Yoga Sutras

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The Yoga Sutras are a collection of Sanskrit aphorisms attributed to the Indian sage Patanjali sometime around the 3rd or 2nd centuries BCE, and are generally regarded as the first identifiable codification of Yoga into a system of spiritual practice. The aphorisms themselves were drawn from several existing sources, and were compiled over many years. Some historians maintain that the final chapter was added after the collection attributed to Patanjali.


Each of the schools of Hinduism has its own set of sutras, or aphorisms. The sutras help to systematize the philosophy of the writer, while facilitating memorization and transmission by students. The brevity of the sutra created the need for commentaries based on them, the first of which is believed to have been written by Vyasa in the 6th or 7th century CE. The sutras have the goal of making the mystical experience of Yoga understandable, and more importantly, accessible. Thus Patanjali's Yoga is very systematic, even "scientific". (Indeed, it seems to attempt a unification of ethics with the scientific discipline of physics.) The sutras penetrate the mystery of yoga in an organized and methodical fashion, as science does, and although the author does not say they are based directly on empirical evidence, the aphorisms do constitute a formula by which anyone can test the reliability of Patanjali's approach. (Furthermore, while it might seem that the observer and the observed in Yoga are the same, Patanjali claims that the "I" of our everyday lives is different from our true self, and can be observed using objective 'thought waves'.)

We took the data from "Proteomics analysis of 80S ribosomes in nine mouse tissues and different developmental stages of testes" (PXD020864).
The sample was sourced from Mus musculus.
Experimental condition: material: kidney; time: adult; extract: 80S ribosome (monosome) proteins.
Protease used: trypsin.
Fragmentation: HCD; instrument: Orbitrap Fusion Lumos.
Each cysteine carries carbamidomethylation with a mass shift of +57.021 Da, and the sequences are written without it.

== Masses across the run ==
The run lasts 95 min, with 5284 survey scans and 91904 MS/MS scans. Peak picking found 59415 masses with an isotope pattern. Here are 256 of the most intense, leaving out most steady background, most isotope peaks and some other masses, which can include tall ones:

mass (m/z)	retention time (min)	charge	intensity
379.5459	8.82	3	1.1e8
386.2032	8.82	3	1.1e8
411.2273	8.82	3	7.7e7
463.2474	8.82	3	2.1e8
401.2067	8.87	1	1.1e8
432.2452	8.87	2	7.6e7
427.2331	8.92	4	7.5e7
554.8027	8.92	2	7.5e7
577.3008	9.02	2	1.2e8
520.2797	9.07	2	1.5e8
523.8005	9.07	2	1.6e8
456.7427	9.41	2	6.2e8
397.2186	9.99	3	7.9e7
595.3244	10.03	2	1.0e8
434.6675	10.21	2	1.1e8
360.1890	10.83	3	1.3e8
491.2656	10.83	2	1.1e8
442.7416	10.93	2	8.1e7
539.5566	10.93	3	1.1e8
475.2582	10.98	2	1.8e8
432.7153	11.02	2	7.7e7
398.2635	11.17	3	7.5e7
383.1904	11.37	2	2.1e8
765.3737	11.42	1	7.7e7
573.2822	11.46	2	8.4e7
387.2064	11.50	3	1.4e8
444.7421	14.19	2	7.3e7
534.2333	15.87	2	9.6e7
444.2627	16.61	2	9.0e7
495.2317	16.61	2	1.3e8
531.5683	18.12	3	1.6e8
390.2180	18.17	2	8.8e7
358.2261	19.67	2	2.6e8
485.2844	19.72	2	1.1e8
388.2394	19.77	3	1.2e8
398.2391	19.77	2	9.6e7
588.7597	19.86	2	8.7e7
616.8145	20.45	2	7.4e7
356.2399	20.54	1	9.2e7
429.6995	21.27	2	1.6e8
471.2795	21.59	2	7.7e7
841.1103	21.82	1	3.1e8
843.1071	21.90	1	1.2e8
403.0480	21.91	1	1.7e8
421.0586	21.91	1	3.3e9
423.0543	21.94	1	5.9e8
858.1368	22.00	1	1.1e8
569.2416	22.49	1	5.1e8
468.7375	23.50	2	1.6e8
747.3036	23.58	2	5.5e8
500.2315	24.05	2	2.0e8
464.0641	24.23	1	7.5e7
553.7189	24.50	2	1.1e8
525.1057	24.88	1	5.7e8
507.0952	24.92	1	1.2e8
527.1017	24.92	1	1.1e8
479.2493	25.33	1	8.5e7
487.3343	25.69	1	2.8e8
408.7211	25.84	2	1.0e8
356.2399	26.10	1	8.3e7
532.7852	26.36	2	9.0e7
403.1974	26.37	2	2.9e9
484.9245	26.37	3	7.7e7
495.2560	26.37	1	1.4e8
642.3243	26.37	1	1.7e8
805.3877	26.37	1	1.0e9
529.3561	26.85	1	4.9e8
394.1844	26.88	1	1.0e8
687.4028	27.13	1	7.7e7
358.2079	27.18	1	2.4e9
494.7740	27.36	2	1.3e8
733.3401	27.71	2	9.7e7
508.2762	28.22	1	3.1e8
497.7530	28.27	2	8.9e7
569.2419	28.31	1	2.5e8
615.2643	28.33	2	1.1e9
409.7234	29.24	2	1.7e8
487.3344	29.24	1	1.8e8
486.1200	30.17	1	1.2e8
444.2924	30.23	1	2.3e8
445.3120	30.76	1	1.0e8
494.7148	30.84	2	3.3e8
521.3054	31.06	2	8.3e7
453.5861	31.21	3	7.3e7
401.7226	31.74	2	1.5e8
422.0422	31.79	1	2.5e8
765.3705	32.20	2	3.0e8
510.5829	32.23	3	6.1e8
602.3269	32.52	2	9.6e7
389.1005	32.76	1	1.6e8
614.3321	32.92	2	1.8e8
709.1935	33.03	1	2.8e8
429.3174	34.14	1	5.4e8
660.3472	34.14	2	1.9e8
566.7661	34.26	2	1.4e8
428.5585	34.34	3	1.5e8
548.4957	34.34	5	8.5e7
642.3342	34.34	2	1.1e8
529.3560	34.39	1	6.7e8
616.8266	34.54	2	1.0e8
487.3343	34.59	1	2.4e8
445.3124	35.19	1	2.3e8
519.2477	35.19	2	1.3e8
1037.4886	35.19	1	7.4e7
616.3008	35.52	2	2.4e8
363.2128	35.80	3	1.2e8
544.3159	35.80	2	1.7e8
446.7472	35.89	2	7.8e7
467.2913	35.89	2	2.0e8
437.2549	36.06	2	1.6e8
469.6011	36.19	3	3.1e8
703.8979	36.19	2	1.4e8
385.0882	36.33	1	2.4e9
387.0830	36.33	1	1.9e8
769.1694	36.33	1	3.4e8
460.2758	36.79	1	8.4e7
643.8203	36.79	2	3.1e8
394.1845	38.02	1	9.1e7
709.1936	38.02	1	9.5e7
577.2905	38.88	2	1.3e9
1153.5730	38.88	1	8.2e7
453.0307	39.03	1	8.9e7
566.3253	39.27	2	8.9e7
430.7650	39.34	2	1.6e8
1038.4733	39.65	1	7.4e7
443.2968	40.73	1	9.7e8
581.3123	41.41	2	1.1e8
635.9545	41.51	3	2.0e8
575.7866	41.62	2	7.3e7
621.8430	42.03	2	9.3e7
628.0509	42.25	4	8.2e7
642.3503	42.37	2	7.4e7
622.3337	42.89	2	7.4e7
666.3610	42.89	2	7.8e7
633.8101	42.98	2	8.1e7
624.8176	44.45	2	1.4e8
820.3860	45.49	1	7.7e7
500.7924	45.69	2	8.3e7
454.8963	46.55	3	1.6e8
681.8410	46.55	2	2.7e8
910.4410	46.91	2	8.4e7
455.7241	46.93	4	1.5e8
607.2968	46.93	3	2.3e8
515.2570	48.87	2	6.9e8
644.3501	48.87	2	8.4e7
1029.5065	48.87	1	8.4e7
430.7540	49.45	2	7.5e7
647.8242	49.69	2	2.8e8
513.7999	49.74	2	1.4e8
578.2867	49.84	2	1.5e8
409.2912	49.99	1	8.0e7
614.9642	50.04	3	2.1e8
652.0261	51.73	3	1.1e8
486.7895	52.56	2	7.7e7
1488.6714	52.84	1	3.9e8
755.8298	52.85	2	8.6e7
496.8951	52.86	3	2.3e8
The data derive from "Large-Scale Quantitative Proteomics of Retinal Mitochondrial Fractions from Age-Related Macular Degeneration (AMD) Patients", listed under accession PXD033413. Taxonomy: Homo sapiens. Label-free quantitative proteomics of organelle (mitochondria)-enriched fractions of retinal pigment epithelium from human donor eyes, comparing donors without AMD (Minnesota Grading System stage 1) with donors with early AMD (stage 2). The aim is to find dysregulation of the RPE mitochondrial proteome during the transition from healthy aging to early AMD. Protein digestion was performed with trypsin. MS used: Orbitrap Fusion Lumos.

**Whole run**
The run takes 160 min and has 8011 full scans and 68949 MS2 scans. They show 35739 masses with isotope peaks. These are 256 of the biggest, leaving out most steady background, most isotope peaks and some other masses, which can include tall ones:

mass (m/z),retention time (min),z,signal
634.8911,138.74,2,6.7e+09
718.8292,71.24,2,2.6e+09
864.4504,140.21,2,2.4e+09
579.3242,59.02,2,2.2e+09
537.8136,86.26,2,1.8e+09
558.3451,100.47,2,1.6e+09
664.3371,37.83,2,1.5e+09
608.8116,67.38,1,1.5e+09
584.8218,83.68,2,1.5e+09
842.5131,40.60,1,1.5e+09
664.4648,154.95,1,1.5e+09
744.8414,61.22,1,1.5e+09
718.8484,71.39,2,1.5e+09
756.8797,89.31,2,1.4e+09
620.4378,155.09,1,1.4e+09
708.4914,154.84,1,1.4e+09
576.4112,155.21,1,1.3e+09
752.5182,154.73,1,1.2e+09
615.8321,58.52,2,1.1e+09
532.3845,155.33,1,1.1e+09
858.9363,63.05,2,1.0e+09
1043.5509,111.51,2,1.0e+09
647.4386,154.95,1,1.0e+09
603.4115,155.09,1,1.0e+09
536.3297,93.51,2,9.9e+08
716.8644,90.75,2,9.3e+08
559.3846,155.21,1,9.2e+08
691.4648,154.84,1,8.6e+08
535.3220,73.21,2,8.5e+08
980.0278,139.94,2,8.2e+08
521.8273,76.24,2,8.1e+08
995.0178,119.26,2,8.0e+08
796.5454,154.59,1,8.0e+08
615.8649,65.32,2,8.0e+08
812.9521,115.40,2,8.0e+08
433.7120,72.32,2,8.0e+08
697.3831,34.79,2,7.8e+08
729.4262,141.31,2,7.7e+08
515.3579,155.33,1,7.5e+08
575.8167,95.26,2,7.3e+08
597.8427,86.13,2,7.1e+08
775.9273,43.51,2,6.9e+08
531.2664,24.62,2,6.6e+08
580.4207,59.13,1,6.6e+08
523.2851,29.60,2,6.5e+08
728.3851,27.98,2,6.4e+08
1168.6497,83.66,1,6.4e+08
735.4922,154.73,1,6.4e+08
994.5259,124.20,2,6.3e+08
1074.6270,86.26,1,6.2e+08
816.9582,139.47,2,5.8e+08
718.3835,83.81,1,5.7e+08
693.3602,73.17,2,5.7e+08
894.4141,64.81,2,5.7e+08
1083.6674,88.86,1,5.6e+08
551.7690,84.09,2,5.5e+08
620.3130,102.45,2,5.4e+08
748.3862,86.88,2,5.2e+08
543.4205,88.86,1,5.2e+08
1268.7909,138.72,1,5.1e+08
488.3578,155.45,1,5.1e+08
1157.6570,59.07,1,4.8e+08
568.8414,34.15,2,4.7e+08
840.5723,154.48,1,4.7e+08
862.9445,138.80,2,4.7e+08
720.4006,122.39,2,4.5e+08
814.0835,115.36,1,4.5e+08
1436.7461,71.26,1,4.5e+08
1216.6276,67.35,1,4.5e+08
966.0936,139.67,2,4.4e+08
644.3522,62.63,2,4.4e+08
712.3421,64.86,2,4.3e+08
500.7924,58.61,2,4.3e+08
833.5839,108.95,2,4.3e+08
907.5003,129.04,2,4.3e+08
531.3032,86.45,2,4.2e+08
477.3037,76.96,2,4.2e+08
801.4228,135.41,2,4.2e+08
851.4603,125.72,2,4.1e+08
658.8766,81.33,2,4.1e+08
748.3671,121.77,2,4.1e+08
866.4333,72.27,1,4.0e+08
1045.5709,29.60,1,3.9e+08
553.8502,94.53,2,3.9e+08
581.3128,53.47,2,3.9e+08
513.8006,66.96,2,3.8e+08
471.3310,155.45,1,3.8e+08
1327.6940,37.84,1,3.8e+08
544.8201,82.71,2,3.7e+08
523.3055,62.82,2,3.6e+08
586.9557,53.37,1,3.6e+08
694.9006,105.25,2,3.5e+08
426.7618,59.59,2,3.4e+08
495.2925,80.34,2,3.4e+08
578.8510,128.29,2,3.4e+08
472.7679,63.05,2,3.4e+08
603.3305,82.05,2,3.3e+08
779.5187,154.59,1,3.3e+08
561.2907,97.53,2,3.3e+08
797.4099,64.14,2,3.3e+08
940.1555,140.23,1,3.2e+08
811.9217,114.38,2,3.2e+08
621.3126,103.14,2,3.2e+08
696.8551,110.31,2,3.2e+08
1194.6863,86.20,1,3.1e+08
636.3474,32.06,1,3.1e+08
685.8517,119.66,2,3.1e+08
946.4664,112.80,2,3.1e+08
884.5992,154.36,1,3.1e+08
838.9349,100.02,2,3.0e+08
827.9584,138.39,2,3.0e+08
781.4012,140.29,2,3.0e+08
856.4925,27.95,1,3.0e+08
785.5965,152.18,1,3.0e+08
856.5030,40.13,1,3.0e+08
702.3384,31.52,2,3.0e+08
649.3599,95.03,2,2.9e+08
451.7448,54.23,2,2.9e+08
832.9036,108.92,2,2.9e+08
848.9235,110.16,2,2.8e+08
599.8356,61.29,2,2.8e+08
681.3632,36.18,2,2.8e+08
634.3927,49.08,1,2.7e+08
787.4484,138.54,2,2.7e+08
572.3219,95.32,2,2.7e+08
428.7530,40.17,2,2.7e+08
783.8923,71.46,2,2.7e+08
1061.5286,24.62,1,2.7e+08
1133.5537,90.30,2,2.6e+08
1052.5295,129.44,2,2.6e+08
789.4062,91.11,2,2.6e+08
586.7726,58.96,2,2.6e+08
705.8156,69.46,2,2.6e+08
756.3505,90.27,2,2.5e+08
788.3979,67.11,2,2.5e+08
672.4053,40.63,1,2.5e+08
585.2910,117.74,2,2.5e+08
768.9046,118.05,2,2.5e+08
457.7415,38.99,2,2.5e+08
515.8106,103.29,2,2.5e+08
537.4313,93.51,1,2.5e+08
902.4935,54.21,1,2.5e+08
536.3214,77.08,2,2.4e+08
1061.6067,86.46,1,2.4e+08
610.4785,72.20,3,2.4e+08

Yoga is an idea that existed long before Patanjali, and the Yoga Sutras present themselves merely as a revision of the doctrine. The term yoga literally means 'union' or 'yoke' (between the personal and impersonal self, or between the individual and the universal). Yoga also has the object of escaping sorrow, and of controlling passion and mental processes. The philosophy of Yoga, formalized in the Yoga Sutras, is related to other schools, or darshanas, of Hinduism, including Nyaya, Vaisheshika, Mimansa (based on the early Vedas), Vedanta (based on the last Vedas), and Sankhya. Each of these schools, born between the sixth and second centuries BCE, draws heavily from the Upanishads, and shares basic notions like karma (innate tendencies), dharma (duty or morality), the cycle of rebirth, and liberation. New forms and interpretations have in turn arisen from these schools; Yoga has branched into forms that include Laya, Mantra, Tantra, and Hatha, while the essence of Patanjali’s instruction has been retained in a form known as Raja Yoga, or the Royal Path. (Modern Yoga is based on Hatha Yoga, which, dating to 1000 CE, has developed special breathing exercises and posture, such as the familiar lotus position.) Raja Yoga is the most composite approach to yoga, not concentrating on one element like chanting or physical training.

The Books (Pada)

The Yoga Sutras are divided into four books (Sanskrit pada), containing a total of 195 sutras. These books include: the Samadhi Pada (concerning the Theory of Yoga), Sadhana Pada (the Practice of Yoga), Vibhuti Pada (Attainments), and Kaivalya Pada (Emancipation).